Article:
Jerry shared with the audience the formulation of a working group on Mass Flow Metering by different stakeholders in Singapore – the world’s largest bunker port (bunkering represents 7% of Singapore’s GDP). He highlighted the commencement of commercial bunker delivery using the accurate MFM system which obviates most bunker disagreements. This safeguards Singapore’s reputation as being a reliable port for bunkering operations. In fact, the MPA has stipulated MFM will be mandatory for Bunker suppliers from 1 Jan of 2017 in Singapore. This means all bunker tankers operating within Singapore waters must install MPA-approved MFM systems by 31 Dec 2016. In order to show their commitment towards this implementation, the MPA will offer an incentive of
S$80,000 for each bunker tanker to offset a portion of the adoption cost for the MFM system.
ISO 13739 – ‘Procedures for Transfer of Bunkers to Vessels’ is based on the Singapore Standard SS 600: 2008 – Code of Practice for Bunkering, to further enhance consistency in practices in the delivery of bunkers for ships calling at Singapore’s port.
MFM facilitates reduced recording errors & yields the best fuel measurement data quality enabling the realistic performance benchmarking of a particular ship within a similar type & size peer group.
MFM is obviously becoming popular. 300 vessels are equipped with Ascenz MFM. Jerry displayed the tender technical specification of a new ship which required MFM to be installed to monitor Main Engine fuel consumption.
Responding to a question regarding tackling high water content in the bunkers, Jerry stated that shipping companies require safe and efficient bunkering, ensuring correct quality and quantity of oils. While the MFM monitors fuel quantity he clarified that it was necessary to continue Fuel Quality Testing e.g according to ISO8217 which enables comparing results against client’s fuel purchasing specification.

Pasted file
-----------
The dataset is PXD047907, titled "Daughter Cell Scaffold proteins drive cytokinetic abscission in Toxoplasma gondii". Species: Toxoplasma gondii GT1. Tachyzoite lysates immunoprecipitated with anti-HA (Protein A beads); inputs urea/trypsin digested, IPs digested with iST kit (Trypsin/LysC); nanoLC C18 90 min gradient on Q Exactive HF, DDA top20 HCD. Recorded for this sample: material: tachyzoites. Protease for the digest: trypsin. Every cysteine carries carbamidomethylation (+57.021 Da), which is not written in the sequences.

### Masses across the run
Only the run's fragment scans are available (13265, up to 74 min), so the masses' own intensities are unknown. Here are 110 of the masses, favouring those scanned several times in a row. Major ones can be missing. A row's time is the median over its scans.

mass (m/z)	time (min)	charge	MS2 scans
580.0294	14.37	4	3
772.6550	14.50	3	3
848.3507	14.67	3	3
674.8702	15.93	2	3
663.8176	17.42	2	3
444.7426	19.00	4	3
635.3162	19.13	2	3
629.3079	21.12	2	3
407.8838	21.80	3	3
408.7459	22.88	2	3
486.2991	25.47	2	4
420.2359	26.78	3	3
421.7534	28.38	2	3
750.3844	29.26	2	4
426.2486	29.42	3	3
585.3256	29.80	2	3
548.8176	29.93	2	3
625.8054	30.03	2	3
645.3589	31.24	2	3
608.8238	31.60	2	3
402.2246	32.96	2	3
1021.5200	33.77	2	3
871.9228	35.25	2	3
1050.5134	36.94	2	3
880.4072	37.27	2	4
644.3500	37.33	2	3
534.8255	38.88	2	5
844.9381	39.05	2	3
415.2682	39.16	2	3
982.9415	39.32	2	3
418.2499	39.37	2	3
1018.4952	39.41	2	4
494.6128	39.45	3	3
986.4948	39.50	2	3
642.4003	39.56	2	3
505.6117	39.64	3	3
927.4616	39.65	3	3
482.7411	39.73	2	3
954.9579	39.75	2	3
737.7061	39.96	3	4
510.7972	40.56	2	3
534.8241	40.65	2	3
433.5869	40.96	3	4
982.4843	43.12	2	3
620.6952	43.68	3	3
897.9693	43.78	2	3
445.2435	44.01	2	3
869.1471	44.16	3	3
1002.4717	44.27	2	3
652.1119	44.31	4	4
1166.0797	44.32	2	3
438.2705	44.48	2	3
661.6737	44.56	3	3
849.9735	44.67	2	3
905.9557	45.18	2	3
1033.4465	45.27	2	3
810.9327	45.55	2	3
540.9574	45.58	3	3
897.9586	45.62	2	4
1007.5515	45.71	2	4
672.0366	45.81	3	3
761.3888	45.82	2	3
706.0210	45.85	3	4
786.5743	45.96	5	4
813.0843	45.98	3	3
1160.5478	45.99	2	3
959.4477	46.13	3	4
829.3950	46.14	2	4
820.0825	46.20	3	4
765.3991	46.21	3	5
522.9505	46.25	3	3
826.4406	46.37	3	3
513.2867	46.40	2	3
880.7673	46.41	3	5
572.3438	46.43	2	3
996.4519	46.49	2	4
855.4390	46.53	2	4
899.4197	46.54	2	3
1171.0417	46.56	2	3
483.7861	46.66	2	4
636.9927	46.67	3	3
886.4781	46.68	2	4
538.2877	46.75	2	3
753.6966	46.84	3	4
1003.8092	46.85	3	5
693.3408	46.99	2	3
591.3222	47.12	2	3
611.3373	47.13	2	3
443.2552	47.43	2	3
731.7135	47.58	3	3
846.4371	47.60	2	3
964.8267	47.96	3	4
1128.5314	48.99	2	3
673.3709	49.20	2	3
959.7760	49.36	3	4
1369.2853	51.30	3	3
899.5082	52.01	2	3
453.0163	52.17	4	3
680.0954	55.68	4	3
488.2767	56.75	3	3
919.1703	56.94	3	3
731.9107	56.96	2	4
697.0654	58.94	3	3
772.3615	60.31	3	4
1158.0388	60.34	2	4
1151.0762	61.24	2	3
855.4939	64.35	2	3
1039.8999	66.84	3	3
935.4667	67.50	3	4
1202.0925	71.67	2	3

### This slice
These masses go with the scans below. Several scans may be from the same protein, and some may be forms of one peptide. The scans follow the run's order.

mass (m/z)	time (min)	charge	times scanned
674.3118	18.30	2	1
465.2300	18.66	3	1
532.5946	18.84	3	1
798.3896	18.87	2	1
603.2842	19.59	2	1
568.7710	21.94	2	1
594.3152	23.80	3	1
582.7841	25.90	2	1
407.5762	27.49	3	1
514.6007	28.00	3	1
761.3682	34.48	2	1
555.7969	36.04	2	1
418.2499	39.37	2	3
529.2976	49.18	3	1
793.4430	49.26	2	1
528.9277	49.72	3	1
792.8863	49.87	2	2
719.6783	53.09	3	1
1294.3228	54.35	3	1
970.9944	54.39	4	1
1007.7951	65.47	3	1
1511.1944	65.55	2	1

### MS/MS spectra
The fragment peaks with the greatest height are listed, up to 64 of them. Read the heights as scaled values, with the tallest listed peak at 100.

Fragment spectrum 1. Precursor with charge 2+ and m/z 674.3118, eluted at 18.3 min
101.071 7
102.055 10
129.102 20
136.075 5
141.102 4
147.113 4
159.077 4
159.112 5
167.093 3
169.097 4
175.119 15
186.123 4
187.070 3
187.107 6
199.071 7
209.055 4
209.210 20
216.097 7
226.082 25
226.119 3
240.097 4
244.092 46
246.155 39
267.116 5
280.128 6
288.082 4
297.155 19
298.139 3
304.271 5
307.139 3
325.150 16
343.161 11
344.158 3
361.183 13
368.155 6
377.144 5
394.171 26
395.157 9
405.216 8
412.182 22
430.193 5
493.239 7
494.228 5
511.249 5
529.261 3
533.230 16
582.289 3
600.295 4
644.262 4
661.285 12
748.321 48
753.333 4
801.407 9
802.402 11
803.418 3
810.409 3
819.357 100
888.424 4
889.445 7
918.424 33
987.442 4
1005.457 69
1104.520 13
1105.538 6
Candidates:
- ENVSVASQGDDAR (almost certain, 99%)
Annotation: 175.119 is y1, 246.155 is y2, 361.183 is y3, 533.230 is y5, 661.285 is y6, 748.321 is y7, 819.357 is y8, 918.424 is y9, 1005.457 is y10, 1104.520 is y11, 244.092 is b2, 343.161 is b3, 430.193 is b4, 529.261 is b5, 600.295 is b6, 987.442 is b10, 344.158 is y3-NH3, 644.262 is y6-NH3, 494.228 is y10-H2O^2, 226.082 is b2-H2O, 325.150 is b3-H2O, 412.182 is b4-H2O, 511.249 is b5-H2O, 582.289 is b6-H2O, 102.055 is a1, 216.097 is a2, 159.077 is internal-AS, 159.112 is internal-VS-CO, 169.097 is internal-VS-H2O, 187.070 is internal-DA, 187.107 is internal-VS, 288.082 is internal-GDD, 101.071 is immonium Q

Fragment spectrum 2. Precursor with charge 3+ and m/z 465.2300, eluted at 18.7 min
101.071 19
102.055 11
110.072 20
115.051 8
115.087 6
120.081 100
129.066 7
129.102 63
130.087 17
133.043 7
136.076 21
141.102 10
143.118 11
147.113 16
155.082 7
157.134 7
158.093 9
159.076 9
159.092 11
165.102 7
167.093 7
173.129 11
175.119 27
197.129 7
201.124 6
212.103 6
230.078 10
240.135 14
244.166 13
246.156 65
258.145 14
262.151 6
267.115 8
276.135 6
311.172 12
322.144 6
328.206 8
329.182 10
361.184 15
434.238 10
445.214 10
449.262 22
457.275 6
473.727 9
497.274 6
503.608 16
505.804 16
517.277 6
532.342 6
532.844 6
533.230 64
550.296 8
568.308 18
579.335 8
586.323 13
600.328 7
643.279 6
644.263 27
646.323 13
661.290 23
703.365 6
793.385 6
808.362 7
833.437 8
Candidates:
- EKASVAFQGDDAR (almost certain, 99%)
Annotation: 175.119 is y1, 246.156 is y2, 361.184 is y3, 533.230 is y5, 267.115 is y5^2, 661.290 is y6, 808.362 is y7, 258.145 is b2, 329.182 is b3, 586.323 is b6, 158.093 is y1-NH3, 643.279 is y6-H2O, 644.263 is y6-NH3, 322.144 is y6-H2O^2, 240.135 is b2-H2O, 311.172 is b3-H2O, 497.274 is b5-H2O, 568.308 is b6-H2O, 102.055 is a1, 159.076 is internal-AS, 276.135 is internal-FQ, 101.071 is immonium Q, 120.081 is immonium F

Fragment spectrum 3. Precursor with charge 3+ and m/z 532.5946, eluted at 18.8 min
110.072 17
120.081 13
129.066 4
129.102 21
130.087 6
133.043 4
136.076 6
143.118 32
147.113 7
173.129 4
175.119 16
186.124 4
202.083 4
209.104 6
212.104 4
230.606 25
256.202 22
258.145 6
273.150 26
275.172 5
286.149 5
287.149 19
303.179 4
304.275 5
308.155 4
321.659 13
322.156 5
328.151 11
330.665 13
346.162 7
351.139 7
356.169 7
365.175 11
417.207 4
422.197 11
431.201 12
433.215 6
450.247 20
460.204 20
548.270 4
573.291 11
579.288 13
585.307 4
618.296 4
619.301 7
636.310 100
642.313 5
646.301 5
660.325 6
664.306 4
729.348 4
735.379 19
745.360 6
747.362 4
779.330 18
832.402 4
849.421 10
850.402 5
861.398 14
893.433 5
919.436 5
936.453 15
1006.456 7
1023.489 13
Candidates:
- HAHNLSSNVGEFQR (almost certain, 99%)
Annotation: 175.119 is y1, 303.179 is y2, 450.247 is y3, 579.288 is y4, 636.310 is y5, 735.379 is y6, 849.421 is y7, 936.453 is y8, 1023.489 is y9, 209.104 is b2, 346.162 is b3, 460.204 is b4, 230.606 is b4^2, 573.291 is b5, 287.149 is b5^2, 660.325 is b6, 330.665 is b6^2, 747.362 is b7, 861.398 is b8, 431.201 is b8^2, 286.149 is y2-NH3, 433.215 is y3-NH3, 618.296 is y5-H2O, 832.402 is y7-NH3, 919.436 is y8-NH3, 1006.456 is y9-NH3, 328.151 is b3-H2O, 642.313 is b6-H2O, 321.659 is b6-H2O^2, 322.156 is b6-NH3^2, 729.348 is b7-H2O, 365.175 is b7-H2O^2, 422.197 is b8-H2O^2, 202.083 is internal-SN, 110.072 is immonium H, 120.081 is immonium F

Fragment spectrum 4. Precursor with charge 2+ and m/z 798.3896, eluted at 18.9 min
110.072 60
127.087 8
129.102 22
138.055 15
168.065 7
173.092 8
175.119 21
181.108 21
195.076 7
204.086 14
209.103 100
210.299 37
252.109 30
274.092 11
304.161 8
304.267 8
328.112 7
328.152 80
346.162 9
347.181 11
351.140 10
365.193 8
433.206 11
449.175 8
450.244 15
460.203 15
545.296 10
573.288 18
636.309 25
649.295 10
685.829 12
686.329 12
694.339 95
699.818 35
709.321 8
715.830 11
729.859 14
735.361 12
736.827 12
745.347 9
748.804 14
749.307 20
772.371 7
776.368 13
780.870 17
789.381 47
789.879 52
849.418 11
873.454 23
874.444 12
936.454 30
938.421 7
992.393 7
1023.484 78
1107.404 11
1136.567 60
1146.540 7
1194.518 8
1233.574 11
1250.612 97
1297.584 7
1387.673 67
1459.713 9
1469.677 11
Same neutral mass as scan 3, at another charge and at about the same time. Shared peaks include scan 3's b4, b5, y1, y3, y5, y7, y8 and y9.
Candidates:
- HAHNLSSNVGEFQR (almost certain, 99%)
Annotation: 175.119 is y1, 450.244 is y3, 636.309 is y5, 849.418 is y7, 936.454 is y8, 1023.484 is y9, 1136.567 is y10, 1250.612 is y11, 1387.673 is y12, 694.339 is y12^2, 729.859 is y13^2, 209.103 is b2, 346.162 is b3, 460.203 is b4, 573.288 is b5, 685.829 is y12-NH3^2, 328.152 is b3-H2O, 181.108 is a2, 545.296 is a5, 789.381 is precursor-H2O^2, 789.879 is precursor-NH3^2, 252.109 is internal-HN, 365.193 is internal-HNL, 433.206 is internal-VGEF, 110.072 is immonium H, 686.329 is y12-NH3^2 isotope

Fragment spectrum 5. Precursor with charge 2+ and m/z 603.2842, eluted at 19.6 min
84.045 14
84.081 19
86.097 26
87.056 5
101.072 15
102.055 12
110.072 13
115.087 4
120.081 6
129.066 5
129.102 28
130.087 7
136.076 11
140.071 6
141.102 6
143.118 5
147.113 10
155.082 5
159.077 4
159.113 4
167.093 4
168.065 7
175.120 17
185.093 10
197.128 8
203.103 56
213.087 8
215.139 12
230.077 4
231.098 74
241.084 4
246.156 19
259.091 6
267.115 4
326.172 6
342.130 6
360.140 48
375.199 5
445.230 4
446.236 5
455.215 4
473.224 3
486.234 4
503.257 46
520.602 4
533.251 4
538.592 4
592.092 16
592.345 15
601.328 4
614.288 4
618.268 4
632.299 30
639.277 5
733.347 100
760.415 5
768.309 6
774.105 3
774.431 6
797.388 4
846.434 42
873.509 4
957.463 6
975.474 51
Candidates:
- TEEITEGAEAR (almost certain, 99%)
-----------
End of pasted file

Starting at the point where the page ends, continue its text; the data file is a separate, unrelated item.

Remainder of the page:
Nawal Saigal Executive Director of Arc Engineering who was in the audience remarked - “The IMarEST UAE Branch continues to provide the marine industry of the region with superior technical information as well as a platform for networking on a regular basis. Today’s presentation on Mass Flow Meters for measuring of fuel quantities on board ships allows a greater accuracy in measuring bunker received, obviates Bunker disputes and malpractices of logging false ship fuel consumption. The excellent discussion during and after the presentation gave an insight as to how keen the UAE vessel operators are in measuring the quality and quantity of fuel received and consumed onboard their ships”. Capt. Sorab Bhathena, Managing Director of Seaspeed Marine Management who attended an IMarEST meeting for the first time candidly commented, “I particularly liked Mr Jerry Wang’s style of delivery. To be honest took a minute to get used to but once I caught on he had my full attention. I guess his well- timed humor held his audience captive. The subject itself was educative and an interesting choice given the fact that our vessels are always warned to be aware of the “cappuccino” effect in bunkering ops in Singapore. I’m looking forward to attending many more such sessions – Loved it.”
It was evident that the audience was very appreciative of the information. Their numerous questions and comments were challenging and interesting.
Whilst handing over a token of appreciation to Jerry, Honorary Secretary of the IMarEST –Nikeel Idnani said, “The purpose of these IMarEST technical meetings is to promote CPD, knowledge sharing & learning opportunities for the UAE maritime community. In order for this to happen, we require the support in terms of sponsorship from companies who are at the forefront of marine technology. One such company is Ascenz, the sponsor of today’s meeting. There is always a need to share knowledge and experiences, especially when attempting to modernize the age-old tradition of fuel measurement. Measurement is the first step that leads to control and eventually to improvement. If you can’t measure something, you can’t understand it. If you can’t understand it, you can’t control it. If you can’t control it, you can’t improve it.”